The loss of Harry Anderson has reverberated through the magic and entertainment community this past week, with illusionists, actors, and other artists remembering the laughs he brought to everyone’s lives. For this week’s Lazy Sunday, I’m going to let Anderson’s effervescent charisma and impressive sleight of hand do all the talking, and post some of my favorite videos I’ve found kicking around the internet:
Here’s a compilation of Late Show With David Letterman appearances Anderson made back in the 1980’s, where Harry shows off “bad” card tricks and his hustling skills in a three-card Monte routine:
Here he is performing on the 1988 revival of The Smothers Brothers Comedy Hour:
Here’s his 1986 Showtime special, Hello, Sucker, which includes his infamous needle-through-arm trick:
Watch him make a table float for Johnny Carson:
Here, he punishes a guinea pig when it fails to perform his acrobatic tricks for Saturday Night Live!:
And of course, Harry’s signature “Grappler” routine:
Late yesterday afternoon, reports emerged that Night Court star, magician, and all-around goofball Harry Anderson had died at the age of 65. As the sad news of his passing spread on social media, family members, illusionists, and entertainers of all stripes began offering their condolences and sharing their memories of the lovable late TV star.
Daughter Eva Anderson remembers an interview director Judd Apatow once conducted with her father:
My father loved that interview and shared it with us just before your book was published. Thank you so much for capturing him at that moment in his life. It is an incredibly special thing to have. https://t.co/mdsYAMpRSa
— evafay (@evafay) April 17, 2018
Co-star John B. Larroquette says “he could eat a hamster like no one I ever knew”:
Harry Anderson. He was wicked smart. He was wicked funny. He had a big laugh. He had a big heart. He delighted in legerdemain especially when he caused someone to scratch their head and proclaim; How the hell did you do that? And he could eat a hamster like no one I ever knew.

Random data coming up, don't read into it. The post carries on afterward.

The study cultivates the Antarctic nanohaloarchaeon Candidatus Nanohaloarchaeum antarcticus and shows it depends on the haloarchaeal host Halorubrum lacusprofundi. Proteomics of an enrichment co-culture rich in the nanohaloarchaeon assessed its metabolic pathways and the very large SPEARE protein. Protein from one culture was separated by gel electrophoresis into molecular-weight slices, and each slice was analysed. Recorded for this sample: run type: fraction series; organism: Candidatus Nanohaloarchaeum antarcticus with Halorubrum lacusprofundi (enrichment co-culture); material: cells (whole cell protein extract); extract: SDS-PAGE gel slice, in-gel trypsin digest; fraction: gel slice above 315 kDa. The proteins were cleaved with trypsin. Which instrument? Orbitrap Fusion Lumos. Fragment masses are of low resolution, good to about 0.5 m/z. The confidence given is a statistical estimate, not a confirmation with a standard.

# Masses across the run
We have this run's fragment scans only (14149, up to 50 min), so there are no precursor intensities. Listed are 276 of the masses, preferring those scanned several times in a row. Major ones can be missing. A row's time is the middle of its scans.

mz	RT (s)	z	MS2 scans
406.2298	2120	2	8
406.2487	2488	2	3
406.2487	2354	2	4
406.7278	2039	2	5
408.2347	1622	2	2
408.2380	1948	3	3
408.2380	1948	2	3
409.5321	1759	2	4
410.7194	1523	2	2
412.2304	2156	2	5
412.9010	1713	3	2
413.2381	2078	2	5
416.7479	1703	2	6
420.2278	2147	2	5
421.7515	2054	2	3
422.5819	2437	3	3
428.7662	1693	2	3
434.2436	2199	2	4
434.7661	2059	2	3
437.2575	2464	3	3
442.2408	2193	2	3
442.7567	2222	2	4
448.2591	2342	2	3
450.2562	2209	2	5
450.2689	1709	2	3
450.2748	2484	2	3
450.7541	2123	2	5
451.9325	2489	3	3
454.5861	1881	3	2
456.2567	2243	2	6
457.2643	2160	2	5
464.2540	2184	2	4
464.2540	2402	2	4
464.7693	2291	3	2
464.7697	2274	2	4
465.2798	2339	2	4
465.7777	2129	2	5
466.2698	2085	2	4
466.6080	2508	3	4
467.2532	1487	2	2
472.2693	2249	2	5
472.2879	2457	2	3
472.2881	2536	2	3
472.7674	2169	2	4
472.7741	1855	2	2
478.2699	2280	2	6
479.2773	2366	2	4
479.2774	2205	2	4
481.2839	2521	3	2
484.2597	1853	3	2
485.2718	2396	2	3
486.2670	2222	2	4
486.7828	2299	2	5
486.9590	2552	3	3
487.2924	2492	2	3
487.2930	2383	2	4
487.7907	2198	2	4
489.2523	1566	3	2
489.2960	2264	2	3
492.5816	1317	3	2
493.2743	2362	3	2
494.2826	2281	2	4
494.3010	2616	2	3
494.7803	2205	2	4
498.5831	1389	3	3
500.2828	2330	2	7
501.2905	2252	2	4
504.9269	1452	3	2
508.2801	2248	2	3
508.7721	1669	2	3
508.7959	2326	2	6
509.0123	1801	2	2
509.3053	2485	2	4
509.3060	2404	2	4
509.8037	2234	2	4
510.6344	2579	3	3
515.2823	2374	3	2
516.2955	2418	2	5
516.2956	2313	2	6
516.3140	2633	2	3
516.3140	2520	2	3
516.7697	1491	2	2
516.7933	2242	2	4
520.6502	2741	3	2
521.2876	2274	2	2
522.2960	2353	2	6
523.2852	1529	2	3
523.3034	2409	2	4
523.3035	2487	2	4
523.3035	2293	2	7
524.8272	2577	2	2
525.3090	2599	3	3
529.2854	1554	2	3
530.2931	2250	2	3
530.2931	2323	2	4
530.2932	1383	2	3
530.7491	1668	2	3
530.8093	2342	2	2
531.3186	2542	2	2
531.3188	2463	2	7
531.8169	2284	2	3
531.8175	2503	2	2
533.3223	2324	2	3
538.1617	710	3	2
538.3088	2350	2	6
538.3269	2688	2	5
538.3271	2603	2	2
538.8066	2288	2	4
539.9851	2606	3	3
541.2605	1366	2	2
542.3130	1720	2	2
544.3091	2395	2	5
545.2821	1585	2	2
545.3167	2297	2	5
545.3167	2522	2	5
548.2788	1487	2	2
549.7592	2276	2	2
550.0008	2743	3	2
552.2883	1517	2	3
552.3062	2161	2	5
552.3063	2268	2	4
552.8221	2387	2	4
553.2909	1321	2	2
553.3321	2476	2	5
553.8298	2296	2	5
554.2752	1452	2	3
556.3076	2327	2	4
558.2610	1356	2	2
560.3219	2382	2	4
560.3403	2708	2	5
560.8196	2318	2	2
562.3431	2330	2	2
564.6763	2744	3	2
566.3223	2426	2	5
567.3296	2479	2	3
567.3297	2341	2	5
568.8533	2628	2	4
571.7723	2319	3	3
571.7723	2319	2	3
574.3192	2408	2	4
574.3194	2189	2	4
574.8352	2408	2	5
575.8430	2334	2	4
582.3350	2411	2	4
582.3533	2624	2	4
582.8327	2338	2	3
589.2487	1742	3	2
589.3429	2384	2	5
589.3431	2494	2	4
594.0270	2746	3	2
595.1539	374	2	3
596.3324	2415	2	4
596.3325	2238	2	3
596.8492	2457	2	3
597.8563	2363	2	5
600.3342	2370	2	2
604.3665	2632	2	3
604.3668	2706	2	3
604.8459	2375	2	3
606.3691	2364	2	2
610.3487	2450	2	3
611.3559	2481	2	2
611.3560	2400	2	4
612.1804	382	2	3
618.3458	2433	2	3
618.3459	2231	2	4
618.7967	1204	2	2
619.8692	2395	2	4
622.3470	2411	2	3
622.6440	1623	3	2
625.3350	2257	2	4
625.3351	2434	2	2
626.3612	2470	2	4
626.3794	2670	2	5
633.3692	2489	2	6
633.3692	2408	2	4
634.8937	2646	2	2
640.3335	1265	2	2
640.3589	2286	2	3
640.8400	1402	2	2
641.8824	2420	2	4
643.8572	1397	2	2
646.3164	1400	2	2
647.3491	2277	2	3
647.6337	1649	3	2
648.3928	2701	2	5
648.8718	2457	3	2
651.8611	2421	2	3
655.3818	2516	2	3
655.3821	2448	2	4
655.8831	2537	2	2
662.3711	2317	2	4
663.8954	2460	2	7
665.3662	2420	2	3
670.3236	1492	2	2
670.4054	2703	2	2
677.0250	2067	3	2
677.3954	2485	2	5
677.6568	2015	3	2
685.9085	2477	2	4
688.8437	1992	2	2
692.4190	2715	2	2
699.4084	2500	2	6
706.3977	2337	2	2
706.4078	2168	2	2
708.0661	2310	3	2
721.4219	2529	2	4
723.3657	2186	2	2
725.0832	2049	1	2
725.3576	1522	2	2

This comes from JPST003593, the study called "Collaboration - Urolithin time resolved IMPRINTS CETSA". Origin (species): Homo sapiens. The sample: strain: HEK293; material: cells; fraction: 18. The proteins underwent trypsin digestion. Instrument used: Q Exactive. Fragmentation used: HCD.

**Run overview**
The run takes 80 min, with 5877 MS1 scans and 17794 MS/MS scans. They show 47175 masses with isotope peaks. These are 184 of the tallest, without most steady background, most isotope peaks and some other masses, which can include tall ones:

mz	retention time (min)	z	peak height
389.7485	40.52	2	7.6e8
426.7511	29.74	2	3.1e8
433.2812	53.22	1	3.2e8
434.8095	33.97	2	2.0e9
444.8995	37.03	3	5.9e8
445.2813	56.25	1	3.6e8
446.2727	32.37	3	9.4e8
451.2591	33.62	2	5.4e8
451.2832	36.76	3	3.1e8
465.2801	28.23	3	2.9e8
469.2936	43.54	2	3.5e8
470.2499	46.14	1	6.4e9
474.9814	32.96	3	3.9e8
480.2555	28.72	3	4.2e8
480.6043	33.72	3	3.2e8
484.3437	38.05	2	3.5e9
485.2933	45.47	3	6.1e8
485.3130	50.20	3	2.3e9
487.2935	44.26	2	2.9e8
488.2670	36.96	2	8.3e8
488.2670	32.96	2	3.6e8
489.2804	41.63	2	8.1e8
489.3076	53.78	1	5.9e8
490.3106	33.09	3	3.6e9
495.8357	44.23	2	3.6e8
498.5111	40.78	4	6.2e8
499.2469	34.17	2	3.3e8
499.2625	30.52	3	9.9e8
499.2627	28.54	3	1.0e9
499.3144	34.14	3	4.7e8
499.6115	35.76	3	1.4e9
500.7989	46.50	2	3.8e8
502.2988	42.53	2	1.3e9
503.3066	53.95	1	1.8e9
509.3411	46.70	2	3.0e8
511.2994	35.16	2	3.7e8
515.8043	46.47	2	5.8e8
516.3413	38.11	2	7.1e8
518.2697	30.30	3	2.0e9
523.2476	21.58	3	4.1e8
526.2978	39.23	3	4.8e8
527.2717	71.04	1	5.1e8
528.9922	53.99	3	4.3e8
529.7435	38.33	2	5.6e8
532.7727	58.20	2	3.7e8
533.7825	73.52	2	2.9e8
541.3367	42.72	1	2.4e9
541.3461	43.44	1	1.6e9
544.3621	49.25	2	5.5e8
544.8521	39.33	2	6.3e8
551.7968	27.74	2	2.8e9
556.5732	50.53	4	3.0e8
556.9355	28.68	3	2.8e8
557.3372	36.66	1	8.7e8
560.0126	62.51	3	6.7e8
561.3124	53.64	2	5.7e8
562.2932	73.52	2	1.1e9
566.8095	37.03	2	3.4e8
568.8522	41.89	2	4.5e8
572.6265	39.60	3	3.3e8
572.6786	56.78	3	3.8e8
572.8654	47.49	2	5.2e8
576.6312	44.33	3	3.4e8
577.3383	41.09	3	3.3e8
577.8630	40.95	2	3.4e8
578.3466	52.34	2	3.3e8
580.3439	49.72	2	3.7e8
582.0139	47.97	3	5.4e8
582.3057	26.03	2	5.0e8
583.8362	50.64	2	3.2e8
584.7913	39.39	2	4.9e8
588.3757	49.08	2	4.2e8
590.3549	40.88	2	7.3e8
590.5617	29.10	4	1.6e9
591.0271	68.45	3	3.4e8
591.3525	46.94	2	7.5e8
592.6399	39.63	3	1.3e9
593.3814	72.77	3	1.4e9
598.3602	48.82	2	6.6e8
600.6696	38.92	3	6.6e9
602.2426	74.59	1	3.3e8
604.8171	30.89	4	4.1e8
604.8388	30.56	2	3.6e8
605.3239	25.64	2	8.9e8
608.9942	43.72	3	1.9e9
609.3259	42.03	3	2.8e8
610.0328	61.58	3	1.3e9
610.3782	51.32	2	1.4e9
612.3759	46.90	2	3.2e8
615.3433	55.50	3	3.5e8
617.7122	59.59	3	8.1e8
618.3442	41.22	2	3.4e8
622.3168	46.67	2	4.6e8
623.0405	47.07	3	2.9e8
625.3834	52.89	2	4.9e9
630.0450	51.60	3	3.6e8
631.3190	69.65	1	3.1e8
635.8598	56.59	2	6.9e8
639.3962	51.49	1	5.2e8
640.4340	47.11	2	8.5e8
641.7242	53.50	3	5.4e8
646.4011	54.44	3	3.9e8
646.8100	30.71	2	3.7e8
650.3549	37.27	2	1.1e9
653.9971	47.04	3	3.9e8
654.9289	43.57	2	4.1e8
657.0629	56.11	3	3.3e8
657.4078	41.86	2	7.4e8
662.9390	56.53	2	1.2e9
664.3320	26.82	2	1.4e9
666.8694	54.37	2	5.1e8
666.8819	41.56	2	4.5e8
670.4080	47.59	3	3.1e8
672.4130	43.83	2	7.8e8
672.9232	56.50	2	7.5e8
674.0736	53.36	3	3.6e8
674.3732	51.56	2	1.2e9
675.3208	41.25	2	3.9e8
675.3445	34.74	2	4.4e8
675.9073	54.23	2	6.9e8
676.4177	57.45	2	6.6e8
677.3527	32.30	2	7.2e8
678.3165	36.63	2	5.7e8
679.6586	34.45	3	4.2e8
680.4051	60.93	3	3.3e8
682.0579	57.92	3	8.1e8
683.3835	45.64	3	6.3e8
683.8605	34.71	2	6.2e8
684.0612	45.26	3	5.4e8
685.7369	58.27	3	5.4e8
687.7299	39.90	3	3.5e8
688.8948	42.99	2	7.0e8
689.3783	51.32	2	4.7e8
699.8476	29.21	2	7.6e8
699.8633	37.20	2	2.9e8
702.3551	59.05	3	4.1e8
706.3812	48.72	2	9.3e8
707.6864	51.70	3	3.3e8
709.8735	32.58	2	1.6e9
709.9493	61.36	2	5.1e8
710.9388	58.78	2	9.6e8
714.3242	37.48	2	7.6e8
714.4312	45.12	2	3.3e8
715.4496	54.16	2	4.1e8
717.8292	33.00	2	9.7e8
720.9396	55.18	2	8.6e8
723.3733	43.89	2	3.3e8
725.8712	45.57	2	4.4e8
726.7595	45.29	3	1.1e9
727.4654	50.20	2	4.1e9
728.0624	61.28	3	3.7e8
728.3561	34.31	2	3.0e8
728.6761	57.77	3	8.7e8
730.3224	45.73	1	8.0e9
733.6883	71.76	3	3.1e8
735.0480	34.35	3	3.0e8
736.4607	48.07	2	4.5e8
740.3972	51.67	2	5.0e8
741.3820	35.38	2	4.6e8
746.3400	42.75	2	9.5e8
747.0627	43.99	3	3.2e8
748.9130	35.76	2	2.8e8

— John B. Larroquette (@johnlarroquette) April 17, 2018
Derek Delgaudio remembers him as more than “that guy from Night Court”:
Most people know Harry Anderson as “that guy from Night Court.” But he really was one of the greatest comedy magicians of all time. He will be missed. https://t.co/tMKzHCHcAs
— DEREK DELGAUDIO (@derek_del) April 17, 2018
David Copperfield poses with Anderson’s famed three-card Monte props:
The world lost a truly gifted actor and magician – Harry Anderson.
— David Copperfield (@D_Copperfield) April 17, 2018
Tom Stone says what we’re all thinking:
NBC says goodbye to Judge Stone:
We’ll miss you, Harry Anderson. The honorable Judge Harry Stone is forever in our hearts. pic.twitter.com/CvI61zGKQx
— NBC Entertainment (@nbc) April 17, 2018
FISM also shares its condolences:
Sad news, Harry Anderson has passed away. Rest In Peace. pic.twitter.com/PGHkjKkc1C
— FISM ® (@FISMmagic) April 17, 2018
As does Rudy Coby:
Broken-hearted about losing my hero Harry Anderson today. Xoxo pic.twitter.com/ap6ZeIOX3s
— Rudy Coby (@rudycoby) April 17, 2018
Lance Burton remembers working with Harry for the USA For Africa fundraiser:
So sorry to hear the news of Harry Anderson's passing.
I did not know him well, but really liked him. He was a nice man, and a super talented Magician and Actor.
We got to work together in 1985 at a fundraiser to raise money for USA for Africa.